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Updated: 26th February 2019 15:55

Injured bear too comfortable with humans, Calgary wildlife biologist worries

The young black bear, which has been spotted in a farmer's field along Highway 22 every few days for the past few months, favours one of its hind legs and doesn't allow it to touch the ground.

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Provincial policy prevents the animal from being rehabilitated

This injured black bear has been seen limping through a field west of Calgary. (CBC)

A Calgary wildlife biologist is concerned that an injured black bear is becoming conditioned to human contact the longer it's allowed to remain in the wild without being rehabilitated, despite an Alberta government policy designed specifically to prevent that outcome.

The young black bear, which has been spotted every few days for months in a farmer's field along Highway 22, about 40 kilometres west of Calgary, favours one of its hind legs and doesn't allow the other to touch the ground.

"We really, really hope that veterinarian intervention can happen here," Lisa Dahlseide told CBC News on Friday.

She says the bear has been showing signs of chronic pain and unusual behaviour, like excessively licking his wounded leg.

A concerned citizen left a deer carcass in the field, but it was removed by Alberta Fish and Wildlife, Dahlseide says.

"He is definitely conditioned to that presence of humans, he doesn't even lift his head with people approaching the fence. So that's a concern. We want to maintain that wildness. So I don't feel that he's getting that opportunity being in the position he's in."

Dahlseide is part of a group trying to convince Alberta Fish and Wildlife to allow them to move the bear to a nearby rehabilitation centre in Cochrane, where she says veterinarians have volunteered to care for the bear free of charge.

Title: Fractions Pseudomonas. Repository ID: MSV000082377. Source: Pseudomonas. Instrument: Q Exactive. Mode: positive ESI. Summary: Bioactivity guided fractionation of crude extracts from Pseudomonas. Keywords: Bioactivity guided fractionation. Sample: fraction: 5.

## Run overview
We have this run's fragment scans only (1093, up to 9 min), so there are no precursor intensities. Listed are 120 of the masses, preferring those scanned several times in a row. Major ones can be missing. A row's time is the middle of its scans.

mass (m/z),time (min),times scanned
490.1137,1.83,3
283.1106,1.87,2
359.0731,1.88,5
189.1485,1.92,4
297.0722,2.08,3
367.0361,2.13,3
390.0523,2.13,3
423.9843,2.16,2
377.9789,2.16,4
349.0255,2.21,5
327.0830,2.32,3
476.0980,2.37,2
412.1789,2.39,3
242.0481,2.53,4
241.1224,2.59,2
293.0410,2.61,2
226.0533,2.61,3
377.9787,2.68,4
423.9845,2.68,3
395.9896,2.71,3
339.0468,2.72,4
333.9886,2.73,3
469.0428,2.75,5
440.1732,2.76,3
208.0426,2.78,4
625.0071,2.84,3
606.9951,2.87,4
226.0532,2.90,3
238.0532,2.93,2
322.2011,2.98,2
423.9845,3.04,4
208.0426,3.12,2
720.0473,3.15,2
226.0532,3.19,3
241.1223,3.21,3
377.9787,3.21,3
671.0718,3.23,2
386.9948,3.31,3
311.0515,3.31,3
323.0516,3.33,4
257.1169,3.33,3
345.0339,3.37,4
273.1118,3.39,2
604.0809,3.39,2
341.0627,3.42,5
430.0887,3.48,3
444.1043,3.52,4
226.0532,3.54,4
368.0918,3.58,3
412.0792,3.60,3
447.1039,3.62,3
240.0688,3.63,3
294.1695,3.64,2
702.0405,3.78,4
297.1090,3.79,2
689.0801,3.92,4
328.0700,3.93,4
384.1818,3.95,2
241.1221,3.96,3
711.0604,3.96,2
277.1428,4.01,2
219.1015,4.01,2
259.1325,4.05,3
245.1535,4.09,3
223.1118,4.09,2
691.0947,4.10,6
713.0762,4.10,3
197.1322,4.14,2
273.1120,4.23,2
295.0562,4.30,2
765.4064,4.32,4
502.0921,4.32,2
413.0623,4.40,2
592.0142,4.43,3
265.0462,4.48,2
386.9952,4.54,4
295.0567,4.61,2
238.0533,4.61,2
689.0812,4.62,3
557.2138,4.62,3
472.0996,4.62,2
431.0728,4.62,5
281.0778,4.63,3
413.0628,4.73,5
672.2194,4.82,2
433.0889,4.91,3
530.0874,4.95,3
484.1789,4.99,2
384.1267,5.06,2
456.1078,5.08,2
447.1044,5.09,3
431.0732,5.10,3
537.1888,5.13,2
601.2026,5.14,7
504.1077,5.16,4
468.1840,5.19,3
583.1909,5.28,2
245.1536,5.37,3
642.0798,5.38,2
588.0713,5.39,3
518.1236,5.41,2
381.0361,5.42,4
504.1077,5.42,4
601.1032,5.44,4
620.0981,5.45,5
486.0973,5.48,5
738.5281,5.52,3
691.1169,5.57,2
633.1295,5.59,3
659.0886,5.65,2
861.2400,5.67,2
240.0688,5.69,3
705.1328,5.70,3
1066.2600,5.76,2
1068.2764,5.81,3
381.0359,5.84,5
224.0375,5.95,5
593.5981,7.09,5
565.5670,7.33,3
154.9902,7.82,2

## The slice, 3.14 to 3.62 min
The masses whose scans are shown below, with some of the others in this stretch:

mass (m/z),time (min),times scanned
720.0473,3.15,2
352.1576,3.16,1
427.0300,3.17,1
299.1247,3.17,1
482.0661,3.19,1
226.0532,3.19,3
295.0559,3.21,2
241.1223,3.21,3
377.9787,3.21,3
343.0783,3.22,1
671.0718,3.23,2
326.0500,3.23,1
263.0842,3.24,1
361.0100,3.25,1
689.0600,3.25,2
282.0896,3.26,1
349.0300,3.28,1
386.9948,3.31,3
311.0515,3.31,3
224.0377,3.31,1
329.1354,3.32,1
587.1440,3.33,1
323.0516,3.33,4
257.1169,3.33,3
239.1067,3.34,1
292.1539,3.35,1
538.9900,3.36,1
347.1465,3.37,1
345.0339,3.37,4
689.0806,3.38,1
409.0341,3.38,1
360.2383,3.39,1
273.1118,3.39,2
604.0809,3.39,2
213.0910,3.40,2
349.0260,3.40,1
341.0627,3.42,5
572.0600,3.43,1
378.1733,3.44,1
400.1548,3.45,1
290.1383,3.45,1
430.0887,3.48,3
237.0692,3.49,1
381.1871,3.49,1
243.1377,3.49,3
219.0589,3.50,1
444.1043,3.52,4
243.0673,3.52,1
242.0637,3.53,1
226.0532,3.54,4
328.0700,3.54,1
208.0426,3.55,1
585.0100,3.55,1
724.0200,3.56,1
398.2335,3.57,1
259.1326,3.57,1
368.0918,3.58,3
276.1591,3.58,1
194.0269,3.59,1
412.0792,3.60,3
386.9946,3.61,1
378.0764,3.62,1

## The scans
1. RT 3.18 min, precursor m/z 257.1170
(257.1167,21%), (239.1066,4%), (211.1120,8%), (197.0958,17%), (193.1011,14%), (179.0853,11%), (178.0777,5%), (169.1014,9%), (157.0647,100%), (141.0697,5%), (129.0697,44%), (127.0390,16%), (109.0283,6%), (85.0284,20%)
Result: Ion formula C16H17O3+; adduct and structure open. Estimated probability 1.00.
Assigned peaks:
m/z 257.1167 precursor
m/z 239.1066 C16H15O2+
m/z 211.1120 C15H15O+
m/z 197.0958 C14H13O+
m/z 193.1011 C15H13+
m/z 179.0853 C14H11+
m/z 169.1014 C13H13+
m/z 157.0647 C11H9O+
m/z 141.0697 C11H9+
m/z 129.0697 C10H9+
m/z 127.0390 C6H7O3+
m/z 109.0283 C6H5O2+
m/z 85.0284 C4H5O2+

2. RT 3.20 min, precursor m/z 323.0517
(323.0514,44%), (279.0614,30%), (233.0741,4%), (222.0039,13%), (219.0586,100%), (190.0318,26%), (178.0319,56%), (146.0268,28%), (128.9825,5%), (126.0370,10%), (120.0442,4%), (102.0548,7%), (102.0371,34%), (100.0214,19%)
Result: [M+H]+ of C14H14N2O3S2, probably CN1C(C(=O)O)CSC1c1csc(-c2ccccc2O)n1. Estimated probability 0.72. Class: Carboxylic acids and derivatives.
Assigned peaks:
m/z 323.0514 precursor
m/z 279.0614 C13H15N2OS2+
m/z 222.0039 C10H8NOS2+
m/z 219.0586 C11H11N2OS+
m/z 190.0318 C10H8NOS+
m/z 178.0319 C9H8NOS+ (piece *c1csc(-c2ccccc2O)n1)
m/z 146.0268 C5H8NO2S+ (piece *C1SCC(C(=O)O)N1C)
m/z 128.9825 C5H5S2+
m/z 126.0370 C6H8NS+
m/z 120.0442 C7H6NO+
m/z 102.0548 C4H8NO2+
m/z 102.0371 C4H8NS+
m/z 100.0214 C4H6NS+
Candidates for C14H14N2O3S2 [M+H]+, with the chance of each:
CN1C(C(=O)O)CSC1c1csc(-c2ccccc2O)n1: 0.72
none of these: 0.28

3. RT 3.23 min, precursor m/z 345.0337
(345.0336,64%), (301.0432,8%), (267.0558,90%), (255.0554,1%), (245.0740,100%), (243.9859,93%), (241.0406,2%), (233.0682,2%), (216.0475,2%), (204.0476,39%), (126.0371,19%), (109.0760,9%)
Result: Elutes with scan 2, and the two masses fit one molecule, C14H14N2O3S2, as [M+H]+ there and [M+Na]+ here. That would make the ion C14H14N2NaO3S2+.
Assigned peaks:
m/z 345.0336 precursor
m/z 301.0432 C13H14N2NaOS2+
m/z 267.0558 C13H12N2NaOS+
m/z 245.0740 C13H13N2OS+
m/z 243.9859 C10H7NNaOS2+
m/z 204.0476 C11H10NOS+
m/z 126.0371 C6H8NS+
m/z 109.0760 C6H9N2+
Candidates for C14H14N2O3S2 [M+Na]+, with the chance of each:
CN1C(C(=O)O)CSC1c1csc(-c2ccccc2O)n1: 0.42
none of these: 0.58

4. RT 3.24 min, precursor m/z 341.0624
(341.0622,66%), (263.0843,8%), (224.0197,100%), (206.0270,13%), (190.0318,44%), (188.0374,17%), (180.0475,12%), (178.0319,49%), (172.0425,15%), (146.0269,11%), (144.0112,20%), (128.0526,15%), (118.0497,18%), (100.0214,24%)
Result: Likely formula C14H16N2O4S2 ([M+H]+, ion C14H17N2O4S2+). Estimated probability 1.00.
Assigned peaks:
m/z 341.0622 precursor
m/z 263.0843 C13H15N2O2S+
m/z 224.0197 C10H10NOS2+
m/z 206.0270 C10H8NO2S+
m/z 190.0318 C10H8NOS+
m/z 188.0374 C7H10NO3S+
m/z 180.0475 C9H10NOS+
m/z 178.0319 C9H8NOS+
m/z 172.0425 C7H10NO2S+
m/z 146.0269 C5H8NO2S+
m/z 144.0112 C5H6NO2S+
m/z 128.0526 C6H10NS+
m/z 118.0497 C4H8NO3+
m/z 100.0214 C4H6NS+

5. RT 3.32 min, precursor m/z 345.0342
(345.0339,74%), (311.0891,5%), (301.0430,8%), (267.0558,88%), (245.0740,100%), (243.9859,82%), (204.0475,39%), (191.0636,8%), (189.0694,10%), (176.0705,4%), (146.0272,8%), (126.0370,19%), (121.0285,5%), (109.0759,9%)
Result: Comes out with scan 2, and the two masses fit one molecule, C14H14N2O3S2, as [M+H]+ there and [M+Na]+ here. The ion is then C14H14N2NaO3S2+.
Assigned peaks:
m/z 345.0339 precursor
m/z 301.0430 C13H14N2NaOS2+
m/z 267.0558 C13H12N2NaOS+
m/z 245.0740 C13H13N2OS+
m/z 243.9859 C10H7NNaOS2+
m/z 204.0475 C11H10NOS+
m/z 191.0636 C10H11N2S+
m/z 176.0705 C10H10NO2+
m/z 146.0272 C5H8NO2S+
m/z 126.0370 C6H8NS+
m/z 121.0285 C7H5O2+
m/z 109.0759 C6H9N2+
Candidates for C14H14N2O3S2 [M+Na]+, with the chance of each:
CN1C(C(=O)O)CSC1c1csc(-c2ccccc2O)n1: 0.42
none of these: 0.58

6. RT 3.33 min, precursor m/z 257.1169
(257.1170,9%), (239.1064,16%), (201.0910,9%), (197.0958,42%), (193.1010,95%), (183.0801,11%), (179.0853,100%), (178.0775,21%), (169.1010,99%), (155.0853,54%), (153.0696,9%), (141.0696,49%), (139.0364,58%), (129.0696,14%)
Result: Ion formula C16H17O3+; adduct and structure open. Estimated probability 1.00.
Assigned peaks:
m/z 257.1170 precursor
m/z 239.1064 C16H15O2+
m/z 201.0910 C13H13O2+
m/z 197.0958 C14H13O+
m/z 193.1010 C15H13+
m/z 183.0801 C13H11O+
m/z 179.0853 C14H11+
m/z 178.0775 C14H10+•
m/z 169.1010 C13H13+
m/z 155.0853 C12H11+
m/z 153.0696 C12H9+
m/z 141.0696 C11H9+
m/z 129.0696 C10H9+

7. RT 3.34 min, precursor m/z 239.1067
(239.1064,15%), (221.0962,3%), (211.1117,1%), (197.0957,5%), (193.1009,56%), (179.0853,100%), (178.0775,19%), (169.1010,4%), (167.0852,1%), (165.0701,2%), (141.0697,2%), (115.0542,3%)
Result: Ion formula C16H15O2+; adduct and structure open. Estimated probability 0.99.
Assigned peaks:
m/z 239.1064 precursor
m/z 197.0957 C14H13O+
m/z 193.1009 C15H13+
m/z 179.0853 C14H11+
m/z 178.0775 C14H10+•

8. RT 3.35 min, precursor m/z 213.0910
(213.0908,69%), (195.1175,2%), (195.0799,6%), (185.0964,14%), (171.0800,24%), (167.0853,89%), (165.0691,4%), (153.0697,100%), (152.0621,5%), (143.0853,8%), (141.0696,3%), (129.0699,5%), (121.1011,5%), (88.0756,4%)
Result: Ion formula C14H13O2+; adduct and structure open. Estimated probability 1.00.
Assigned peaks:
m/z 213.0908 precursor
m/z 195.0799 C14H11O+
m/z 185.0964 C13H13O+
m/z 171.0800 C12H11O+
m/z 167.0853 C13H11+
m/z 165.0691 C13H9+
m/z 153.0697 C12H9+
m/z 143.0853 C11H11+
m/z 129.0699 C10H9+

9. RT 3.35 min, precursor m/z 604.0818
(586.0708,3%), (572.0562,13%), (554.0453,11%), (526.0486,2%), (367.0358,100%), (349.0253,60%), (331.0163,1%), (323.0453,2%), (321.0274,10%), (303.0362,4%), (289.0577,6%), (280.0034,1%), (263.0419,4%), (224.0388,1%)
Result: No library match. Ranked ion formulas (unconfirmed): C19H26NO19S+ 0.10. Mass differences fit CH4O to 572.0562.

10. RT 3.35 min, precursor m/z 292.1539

Concerned citizens have set up this temporary shelter for an injured bear in Alberta, but the bear has yet to make use of the man-made cave. (Laurel Ambrose)

But she says the province is unwilling to budge from its position that human intervention can threaten the bear's chances to hibernate and heal.

In 2010, provincial legislation changed to prevent Alberta animal rehabilitation centres from caring for bears. 

Rehabilitated bears can face challenges reintegrating into the wild and have a significantly lower survival rate, but the policy has also led to bears being euthanized rather than rehabilitated. 

Manitoba and Ontario do not have similar policies, and both provinces have bear rehabilitation centres.

Dahlseide's group has created an online petition asking Alberta Environment Minister Shannon Phillips to issue a temporary shelter permit for the bear. 

Over 8,500 people had signed the petition as of Friday.

"I just really hope that they can change their position because I feel that's the best option for this bear and everybody wants to see him saved," Dahlseide says.

In the meantime, a group of local volunteers concerned for the bear's safety have made a temporary wooden shelter to provide the bear a spot to hibernate.

But a man-made shelter might actually be a dangerous move.

University of Alberta biological science professor Colleen Cassady St. Clair told the Calgary Eyeopener earlier in November that a man-made den could attract predators that might prey on a young, injured bear.

The bear has yet to make use of the shelter.

With files from the Calgary Eyeopener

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